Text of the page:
Benefits of a strategic approach to diverse and included employees

09 October 2017

“If just 10 per cent more employees feel included, the company will increase work attendance by almost one day per year per employee.” –  Deloitte Australia’s Diversity, Inclusion and Business Performance survey.

The same survey also showed that when employees think their organisation is committed to diversity, and they feel highly included, they are 80 per cent more likely to agree they work in a high performing company.

The many proven benefits of a diverse and inclusive workplace are now widely understood by employers who are beginning to take steps to ensure their workforces are made up of a broad range of diverse employees who all feel included.

The Deloitte Australia survey shows just how important it is to have an inclusive workplace that doesn’t discriminate against employees on any basis, be it race, gender or religious reasons. Feeling discriminated against, or excluded, can leave employees feeling disengaged and at increased risk of mental health issues.

But a workplace that accepts people of all orientations has been shown to be far more productive and innovative. After all, people with a range of diverse backgrounds and experiences naturally bring a whole host of different ideas to the table that a more homogenous group may not produce.

Diversity Council Australia research shows employees in inclusive environments have improved performance levels, a greater sense of psychological wellbeing and feel valued and respected.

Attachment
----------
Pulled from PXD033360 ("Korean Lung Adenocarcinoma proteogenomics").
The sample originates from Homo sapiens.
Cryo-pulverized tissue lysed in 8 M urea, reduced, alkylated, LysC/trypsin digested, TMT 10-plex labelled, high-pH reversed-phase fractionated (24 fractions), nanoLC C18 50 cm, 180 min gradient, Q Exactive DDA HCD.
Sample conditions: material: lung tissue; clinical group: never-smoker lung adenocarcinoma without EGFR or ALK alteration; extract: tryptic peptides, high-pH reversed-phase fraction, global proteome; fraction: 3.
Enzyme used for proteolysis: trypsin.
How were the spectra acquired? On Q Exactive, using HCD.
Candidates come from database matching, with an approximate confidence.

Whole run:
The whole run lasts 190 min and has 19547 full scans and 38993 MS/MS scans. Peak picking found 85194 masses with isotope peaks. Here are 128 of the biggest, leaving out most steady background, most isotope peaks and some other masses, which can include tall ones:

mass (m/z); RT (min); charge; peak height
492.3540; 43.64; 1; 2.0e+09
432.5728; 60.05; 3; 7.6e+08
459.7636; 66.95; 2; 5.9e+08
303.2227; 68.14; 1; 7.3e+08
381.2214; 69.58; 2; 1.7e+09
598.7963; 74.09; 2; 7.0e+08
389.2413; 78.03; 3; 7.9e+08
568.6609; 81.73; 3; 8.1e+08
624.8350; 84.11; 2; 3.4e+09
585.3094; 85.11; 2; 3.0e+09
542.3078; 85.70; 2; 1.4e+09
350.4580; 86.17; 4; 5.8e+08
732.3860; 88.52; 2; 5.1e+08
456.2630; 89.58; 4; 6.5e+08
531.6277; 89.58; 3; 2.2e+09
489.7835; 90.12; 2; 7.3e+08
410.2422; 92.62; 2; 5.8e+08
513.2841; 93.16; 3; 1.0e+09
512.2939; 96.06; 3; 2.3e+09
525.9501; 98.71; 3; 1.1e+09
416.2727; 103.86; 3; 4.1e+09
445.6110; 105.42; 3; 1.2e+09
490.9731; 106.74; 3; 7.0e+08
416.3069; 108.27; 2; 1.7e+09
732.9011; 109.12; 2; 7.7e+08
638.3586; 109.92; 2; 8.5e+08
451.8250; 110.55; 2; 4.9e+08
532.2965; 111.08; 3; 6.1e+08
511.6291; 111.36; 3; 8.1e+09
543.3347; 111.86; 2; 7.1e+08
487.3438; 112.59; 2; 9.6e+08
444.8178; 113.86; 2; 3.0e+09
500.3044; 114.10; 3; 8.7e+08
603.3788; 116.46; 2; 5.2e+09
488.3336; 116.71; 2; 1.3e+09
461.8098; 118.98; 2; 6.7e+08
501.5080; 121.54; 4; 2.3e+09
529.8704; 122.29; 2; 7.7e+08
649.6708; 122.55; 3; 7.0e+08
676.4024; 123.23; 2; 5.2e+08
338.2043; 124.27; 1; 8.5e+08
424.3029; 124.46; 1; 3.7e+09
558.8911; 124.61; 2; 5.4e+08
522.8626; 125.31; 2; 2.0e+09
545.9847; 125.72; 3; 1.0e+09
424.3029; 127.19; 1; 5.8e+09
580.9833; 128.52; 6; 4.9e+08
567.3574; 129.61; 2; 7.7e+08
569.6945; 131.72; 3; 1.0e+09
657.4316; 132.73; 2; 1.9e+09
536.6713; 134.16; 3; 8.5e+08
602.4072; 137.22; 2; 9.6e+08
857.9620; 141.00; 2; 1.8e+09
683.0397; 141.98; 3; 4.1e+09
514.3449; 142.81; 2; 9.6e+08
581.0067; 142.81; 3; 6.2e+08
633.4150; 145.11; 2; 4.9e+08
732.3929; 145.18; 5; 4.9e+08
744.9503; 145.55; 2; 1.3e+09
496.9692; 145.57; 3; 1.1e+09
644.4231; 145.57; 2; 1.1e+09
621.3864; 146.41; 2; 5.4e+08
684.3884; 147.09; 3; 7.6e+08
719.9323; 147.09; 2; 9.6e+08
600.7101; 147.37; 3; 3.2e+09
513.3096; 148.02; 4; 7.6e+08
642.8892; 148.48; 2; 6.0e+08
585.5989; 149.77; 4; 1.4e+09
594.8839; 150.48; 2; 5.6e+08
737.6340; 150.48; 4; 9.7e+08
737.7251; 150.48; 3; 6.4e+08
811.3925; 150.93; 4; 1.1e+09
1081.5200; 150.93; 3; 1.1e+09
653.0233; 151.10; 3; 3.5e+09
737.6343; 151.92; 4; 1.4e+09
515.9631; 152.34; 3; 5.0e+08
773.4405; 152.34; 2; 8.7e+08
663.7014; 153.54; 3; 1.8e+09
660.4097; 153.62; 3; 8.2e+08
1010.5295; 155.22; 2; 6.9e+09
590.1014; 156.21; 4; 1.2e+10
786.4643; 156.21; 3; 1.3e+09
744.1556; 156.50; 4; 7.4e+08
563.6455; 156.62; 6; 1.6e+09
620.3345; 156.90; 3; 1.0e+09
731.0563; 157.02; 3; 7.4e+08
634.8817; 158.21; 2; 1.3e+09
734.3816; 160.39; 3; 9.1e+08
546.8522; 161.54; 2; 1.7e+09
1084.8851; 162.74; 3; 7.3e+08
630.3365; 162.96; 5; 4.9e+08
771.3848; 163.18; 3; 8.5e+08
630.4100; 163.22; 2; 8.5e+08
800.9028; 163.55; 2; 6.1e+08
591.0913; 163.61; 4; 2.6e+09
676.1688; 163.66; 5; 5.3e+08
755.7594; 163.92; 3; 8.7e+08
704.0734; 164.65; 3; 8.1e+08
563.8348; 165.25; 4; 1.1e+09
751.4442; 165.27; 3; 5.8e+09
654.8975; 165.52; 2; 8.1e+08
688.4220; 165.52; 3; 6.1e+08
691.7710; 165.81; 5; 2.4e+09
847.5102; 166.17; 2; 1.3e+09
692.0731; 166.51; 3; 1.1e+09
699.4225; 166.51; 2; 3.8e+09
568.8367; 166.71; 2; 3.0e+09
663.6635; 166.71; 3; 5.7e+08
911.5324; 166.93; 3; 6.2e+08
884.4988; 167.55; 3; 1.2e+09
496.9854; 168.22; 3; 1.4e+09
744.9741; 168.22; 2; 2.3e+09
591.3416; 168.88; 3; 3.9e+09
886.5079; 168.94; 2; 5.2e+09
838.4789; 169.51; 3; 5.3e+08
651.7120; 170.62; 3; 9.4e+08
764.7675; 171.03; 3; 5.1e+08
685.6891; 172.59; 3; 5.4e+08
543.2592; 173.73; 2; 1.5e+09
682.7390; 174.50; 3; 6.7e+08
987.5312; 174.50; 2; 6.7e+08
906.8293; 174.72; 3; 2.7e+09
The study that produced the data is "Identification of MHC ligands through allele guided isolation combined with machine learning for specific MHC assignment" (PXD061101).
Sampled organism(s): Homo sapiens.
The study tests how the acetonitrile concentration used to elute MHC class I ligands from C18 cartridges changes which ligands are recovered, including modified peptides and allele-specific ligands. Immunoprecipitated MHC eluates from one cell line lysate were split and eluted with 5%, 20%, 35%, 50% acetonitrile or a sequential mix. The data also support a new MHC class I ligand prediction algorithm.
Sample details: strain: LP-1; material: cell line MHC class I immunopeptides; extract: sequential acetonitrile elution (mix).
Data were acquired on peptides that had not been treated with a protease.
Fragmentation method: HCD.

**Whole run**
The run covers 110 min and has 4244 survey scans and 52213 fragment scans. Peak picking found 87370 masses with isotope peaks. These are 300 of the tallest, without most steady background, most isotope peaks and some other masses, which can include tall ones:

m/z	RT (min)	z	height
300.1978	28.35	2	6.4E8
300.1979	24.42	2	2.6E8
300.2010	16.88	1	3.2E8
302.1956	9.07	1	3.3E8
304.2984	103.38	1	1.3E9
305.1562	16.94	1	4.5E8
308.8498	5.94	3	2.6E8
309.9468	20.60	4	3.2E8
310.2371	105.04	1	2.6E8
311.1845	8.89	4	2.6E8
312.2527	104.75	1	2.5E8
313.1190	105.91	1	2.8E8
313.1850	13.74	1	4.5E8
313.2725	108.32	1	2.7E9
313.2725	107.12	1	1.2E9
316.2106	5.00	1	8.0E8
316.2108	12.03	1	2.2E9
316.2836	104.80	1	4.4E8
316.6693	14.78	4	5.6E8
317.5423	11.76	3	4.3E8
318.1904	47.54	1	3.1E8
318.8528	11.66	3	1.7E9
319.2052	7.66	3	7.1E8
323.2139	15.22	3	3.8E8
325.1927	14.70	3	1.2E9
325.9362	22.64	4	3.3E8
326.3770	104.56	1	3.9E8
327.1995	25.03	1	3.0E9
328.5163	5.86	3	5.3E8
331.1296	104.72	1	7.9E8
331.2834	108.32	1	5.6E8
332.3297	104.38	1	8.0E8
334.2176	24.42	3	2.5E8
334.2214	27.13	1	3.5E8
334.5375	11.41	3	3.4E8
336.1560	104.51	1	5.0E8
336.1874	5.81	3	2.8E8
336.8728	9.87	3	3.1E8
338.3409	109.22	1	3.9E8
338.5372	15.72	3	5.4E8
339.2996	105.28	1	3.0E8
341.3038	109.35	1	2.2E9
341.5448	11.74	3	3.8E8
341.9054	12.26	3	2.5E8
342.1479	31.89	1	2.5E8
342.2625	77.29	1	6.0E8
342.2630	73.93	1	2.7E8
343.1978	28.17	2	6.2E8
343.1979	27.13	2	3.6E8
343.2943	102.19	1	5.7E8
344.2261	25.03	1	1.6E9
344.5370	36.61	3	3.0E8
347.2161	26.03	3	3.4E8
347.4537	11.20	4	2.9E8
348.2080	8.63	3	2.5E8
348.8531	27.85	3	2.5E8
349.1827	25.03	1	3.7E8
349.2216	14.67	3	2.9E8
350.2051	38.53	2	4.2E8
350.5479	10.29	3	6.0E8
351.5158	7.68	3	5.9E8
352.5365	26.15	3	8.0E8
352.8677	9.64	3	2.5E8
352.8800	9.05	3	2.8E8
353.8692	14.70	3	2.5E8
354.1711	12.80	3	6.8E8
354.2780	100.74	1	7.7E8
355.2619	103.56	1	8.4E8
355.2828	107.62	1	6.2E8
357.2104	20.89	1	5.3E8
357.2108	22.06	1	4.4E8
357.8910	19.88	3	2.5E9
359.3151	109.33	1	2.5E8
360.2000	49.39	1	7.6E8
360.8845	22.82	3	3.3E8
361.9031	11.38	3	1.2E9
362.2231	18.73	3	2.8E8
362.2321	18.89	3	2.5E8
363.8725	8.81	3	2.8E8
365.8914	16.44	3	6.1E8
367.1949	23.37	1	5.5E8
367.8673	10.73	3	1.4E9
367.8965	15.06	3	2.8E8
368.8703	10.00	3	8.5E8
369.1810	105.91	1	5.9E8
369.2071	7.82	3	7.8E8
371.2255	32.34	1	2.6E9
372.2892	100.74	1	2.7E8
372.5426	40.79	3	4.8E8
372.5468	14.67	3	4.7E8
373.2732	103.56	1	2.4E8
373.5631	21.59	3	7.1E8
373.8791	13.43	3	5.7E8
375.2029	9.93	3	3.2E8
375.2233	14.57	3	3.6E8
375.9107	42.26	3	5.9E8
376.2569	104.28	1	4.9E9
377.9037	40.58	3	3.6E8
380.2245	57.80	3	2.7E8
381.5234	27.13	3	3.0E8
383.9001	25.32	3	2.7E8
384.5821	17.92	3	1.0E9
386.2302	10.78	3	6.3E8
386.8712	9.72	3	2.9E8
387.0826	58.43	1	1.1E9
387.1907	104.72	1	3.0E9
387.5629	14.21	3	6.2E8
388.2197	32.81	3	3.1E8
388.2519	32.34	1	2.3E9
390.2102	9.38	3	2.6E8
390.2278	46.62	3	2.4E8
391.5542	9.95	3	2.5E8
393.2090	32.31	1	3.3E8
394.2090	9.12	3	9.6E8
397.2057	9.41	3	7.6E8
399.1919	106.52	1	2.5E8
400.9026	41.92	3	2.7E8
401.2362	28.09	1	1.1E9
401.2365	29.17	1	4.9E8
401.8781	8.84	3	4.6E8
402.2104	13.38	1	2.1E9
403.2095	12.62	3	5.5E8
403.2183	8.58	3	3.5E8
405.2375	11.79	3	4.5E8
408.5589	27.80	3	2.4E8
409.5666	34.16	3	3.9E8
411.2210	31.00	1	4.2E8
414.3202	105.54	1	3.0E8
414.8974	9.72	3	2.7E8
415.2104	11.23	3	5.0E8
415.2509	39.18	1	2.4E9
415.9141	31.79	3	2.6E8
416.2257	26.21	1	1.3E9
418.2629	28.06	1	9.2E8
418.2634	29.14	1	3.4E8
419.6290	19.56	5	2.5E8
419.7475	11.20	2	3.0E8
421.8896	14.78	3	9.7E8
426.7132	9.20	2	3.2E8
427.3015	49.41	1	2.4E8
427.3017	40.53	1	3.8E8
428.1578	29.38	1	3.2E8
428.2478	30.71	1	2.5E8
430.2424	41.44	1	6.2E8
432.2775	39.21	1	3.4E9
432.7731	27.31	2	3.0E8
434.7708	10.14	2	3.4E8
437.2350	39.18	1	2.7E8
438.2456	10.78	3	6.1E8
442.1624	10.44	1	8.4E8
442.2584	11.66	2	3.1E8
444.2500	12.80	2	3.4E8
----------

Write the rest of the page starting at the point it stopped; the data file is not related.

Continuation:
Creating workplace tension, through non-inclusion such as racism, can damage an organisational image and hamper productivity. If managers understand different cultures they can much more effectively lead their diverse employees and teams.

A manager who is inclusive and has a highly flexible, rather than fixed, view of their and others’ identities, can create an environment of greater creativity, improved innovation and higher income and productivity returns.

An inclusive leader can also create greater team engagement, higher levels of commitment and satisfaction and promote better job opportunities and career advancement for their workers.

Inclusive workplace environments also lead to more effective and productive conflict resolution, where everyone is allowed to have their say in an open and honest manner, creating an acceptable integration of differing viewpoints.

After all, the Diversity Council Australia research shows workplaces that encourage employees to voice their opinions and be involved in decision making have, on average, 33 per cent less employee turnover. And, it goes without saying, inclusive environments lead to lower levels of harassment and discrimination.

Unconscious biases, such as effective heuristic bias, or “judging a book by its cover” or confirmation bias, can also play into a lack of diversity and inclusion as the mind can create a hypothesis where it rejects any information about someone to the contrary.

In one study, teachers looking to employ a Laboratory Manager were given the same resumes, with male and female names. The teachers generally considered the male applicants more competent and gave them $4000 higher salaries. This is a clear example of an unconscious bias leading to a less inclusive workplace.

However, managers who believe diversity can improve organisational performance can create teams that feel they belong and are valued, respected and more productive. Managers, and workplaces, like this are invaluable.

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